Canine MD: Six Ways
Your Dog Can Save Your Heart
By James Jacobson and Kristine
Science has finally caught up with what dog lovers have known for
years—that having a dog is great for your health. Here are six ways
science has proven that living with a dog promotes better heart
Decreased cholesterol and triglycerides. Lower cholesterol
and triglycerides reduces the risk of cardiovascular disease.
Results of a three-year study of over 5,700 people showed that those
who lived with pets, including dogs, had lower blood pressure and
triglyceride and cholesterol levels than did non-pet-owners, even
after accounting for additional exercise, smoking, diet, weight, and
Lowered blood pressure. Women undergoing stress tests have
lower blood pressure in the presence of dog than they have in the
presence of a friend. The simple act of petting your dog causes your
blood pressure to drop. What’s more, the lowered blood pressure
stays in effect even when the dog is no longer present.
Improved chance of surviving a heart attack. A study
conducted by the US Department of Health concluded that 28% of heart
patients with pets, including dogs, survived serious heart attacks,
compared with only 6% of patients who did not have a pet, even after
accounting for factors such as the severity of heart disease.
Longer life-expectancy after a heart attack. A study
published in the American Journal of Cardiology found that men who
had a dog were six times more likely to be alive one year after a
heart attack than men without a dog. The presence of a pet affected
survival rate even more than having a spouse or friends.
Reduced stress. A study by State University of New York at
Buffalo of stockbrokers who had dogs or cats in their offices had
smaller increases in blood pressure when they had to carry out
stressful tasks than those who did not have a pet present.
Increased exercise. One study showed that when people get a
dog, they increase their walking time fivefold—from an average of
one hour to five hours. Five hours of walking per week has a benefit
equal to giving up smoking.
So, the secret to a healthy heart may be trading in that hotdog for
a hot-looking Dachshund—or Great Dane or Boxer.
Bow Wow Bliss: Five
Ways to Meditate with Your Dog
Meditation is as simple as a walk in the dog park.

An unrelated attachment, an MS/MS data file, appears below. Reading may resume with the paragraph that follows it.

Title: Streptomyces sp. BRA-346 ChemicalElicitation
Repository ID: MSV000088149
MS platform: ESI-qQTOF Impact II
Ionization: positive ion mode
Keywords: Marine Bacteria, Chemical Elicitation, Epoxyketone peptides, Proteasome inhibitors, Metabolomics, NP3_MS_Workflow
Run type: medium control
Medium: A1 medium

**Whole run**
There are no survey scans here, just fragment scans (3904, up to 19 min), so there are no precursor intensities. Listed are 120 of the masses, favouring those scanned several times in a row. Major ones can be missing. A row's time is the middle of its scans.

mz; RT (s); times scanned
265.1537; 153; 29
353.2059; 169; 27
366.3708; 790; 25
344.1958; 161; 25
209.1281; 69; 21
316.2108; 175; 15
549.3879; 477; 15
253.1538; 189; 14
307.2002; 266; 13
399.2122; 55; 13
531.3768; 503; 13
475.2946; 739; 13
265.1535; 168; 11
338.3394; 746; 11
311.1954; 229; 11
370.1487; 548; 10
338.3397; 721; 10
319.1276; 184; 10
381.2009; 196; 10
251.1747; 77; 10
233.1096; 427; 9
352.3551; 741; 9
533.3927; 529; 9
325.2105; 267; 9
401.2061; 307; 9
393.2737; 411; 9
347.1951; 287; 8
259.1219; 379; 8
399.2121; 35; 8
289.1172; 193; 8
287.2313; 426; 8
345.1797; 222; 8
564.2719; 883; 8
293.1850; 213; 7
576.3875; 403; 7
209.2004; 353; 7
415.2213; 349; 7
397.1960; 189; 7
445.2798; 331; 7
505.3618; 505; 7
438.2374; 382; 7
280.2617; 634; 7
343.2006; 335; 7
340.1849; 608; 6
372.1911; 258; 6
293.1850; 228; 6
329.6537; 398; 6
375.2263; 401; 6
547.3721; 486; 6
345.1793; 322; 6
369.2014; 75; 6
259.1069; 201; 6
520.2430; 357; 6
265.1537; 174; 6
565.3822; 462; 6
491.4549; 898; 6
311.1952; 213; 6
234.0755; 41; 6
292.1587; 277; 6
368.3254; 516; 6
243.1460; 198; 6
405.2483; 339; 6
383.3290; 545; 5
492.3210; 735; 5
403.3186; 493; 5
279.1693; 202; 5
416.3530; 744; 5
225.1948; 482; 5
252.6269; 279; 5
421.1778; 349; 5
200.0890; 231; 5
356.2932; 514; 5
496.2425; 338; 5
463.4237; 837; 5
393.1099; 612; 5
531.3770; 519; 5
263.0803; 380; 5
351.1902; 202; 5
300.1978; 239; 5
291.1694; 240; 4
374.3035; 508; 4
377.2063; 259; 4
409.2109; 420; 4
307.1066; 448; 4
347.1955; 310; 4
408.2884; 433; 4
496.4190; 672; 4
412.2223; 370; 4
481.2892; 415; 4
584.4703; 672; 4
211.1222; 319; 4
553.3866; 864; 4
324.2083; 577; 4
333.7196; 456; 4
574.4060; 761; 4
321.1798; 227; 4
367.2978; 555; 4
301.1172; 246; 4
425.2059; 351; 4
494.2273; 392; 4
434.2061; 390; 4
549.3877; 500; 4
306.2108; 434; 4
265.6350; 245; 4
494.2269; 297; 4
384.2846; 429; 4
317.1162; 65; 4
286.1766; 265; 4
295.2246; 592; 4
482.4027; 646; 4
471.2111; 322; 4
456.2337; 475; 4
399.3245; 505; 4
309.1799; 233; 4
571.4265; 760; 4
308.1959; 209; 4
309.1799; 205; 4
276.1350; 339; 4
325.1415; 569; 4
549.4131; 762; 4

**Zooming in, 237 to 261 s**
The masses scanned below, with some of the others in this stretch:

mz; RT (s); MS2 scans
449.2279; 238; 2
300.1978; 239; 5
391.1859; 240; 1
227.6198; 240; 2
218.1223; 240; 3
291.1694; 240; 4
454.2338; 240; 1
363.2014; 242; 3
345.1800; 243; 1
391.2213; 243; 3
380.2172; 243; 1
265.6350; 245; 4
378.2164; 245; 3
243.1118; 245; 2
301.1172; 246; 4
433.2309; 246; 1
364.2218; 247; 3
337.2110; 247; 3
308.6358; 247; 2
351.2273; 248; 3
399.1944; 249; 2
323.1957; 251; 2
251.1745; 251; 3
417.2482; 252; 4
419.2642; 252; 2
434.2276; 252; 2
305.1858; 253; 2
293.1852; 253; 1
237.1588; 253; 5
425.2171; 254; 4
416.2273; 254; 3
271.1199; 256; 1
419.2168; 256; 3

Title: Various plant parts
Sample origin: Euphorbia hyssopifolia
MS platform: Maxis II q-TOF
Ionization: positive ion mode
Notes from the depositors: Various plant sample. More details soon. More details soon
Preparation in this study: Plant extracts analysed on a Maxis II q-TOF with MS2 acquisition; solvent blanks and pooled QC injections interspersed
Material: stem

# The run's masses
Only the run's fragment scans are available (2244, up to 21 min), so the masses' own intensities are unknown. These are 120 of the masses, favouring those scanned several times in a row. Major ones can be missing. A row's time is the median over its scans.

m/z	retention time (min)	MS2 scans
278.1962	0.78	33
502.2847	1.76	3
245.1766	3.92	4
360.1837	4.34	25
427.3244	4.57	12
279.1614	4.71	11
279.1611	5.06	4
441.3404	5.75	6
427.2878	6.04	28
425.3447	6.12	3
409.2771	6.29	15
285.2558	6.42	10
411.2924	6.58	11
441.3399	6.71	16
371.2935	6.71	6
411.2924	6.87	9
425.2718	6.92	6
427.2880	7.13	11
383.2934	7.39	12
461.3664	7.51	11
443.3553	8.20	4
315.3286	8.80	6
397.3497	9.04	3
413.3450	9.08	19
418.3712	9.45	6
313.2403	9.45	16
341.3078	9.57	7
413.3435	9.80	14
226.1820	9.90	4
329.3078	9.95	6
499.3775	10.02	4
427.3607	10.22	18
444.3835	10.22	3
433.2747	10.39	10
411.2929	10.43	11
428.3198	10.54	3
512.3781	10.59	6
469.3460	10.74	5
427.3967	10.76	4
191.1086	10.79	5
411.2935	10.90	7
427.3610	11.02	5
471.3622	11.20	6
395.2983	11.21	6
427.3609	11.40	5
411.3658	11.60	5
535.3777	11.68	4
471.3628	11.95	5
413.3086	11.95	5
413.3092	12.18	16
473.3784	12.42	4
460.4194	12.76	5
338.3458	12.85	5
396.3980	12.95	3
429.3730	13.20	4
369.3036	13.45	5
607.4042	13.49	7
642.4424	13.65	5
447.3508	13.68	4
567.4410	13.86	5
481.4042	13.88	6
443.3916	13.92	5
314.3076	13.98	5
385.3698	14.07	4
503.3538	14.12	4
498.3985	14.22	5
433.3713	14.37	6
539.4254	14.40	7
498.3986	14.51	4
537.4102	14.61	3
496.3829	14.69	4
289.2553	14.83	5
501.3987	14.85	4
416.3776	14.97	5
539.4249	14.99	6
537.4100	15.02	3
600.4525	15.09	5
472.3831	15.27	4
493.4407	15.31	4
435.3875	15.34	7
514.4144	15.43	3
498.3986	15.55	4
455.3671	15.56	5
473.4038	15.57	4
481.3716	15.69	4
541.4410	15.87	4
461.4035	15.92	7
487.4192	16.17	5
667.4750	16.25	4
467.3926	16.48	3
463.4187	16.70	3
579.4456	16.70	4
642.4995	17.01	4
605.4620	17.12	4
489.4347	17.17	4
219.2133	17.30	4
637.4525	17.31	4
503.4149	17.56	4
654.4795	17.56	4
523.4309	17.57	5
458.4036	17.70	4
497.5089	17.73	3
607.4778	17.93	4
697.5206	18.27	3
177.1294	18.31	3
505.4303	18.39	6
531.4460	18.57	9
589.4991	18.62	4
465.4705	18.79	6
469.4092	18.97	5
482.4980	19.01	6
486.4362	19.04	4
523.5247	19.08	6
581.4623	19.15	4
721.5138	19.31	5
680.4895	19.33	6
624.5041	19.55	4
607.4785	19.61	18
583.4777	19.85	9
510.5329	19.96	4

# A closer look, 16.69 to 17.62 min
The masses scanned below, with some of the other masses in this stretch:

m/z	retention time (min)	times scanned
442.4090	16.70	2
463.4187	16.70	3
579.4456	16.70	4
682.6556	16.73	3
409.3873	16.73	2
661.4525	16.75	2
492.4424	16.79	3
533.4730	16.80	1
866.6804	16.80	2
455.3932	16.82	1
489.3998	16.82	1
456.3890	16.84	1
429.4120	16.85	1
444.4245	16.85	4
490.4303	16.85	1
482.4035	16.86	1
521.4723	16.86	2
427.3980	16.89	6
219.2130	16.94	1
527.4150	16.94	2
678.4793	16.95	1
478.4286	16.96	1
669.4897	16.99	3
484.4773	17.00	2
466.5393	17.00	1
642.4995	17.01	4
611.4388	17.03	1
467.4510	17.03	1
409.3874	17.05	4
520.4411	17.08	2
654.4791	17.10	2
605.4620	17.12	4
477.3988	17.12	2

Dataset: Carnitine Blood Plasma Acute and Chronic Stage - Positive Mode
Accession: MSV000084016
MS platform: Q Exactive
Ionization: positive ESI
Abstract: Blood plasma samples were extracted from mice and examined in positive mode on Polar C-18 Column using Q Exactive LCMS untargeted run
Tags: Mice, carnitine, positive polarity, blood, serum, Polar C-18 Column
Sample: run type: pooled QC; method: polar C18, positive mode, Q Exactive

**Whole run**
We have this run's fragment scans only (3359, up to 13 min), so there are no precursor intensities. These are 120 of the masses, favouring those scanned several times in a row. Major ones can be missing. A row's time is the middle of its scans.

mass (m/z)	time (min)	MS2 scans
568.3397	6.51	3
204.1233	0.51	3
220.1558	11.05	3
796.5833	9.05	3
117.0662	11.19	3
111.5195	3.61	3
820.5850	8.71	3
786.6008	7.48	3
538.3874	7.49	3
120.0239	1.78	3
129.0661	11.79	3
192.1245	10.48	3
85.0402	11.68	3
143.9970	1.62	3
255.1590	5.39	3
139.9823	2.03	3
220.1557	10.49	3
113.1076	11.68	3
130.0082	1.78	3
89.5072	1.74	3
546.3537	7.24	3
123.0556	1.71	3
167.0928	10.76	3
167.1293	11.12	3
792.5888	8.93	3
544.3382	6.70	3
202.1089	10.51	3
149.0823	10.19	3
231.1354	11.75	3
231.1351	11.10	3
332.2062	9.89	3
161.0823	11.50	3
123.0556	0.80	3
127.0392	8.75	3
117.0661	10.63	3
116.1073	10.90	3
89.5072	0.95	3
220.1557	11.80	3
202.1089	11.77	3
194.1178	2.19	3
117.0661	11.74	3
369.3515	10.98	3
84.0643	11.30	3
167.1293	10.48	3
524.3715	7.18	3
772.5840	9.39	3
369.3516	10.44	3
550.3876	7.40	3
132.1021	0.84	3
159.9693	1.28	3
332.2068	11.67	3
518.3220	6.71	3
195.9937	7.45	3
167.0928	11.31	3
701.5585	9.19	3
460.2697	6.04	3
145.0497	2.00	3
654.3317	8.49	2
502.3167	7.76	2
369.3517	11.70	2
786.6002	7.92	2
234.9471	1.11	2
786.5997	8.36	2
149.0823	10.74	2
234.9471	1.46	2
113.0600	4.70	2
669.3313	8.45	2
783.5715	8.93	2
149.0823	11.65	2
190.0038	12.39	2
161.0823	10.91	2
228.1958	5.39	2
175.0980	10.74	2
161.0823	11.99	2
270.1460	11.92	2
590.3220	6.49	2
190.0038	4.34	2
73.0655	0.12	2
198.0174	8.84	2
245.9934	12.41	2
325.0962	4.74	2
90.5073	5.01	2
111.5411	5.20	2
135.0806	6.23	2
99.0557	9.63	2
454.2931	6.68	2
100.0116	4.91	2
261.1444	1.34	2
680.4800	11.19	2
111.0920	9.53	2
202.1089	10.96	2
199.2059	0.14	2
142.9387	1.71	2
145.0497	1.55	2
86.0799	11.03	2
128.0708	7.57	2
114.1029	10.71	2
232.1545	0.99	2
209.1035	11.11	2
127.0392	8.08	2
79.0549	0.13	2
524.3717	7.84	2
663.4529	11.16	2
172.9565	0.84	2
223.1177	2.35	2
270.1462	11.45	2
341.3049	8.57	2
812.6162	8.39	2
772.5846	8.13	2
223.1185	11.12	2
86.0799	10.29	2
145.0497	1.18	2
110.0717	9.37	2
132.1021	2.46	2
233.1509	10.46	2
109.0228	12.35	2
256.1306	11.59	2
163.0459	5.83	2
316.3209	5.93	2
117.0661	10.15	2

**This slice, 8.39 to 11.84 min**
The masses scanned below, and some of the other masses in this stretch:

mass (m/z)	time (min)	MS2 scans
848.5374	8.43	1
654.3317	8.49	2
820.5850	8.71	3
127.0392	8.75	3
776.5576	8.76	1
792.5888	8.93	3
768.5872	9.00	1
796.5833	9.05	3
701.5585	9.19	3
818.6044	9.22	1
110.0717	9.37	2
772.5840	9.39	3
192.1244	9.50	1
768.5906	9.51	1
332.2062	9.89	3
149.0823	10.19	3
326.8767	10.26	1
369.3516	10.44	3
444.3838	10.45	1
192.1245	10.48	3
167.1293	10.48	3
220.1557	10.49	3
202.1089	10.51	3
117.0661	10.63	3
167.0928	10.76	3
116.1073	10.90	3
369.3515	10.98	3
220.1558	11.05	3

Here are five ways to get started on a non-dogmatic meditation
Golden Years: Nine Ways a Dog Boosts Your Health
What if there was a simple way to reduce stress,
prolong and improve the quality of your life, banish the blues, and
best of all, decrease the number of doctor visits? There is! Get a
dog. Here are nine ways that having a dog can boost your health.
Canine MD: Eight Ways a Dog Improves Your Child’s Well-Being
Some of our favorite childhood memories involve dogs. But did you
know that warm feeling is based in good science? Here are eight ways
a dog improves your child’s health and well-being.
Compassion in Times of Crisis: How Your Dog Can Help
People have a special connection with their
pets. This sacred bond of unconditional love is a natural starting
place for healing after tragedy, for the victims and for the rest of
Dogs - Man's Best Friend
Owning a dog can be a positive, enjoyable experience for the entire family. Keep in mind however, that the decision to own a dog is an important one that should not be taken lightly.
If You Want a Friend, Get a Dog!
Dogs as pets date back at least as far as the days of Pompeii, where the remains of a dog stretched out next to a little boy were recovered from the rubble at Pompeii.
James Jacobson and Kristine Chandler Madera are
authors of How to Meditate with Your Dog: An Introduction to
Meditation for Dog Lovers, which presents a non-dogmatic approach to
meditation. To fetch a free chapter from the book (chapter 3 “The
Three Un-Dogmas”) and the introduction from the audiobook go to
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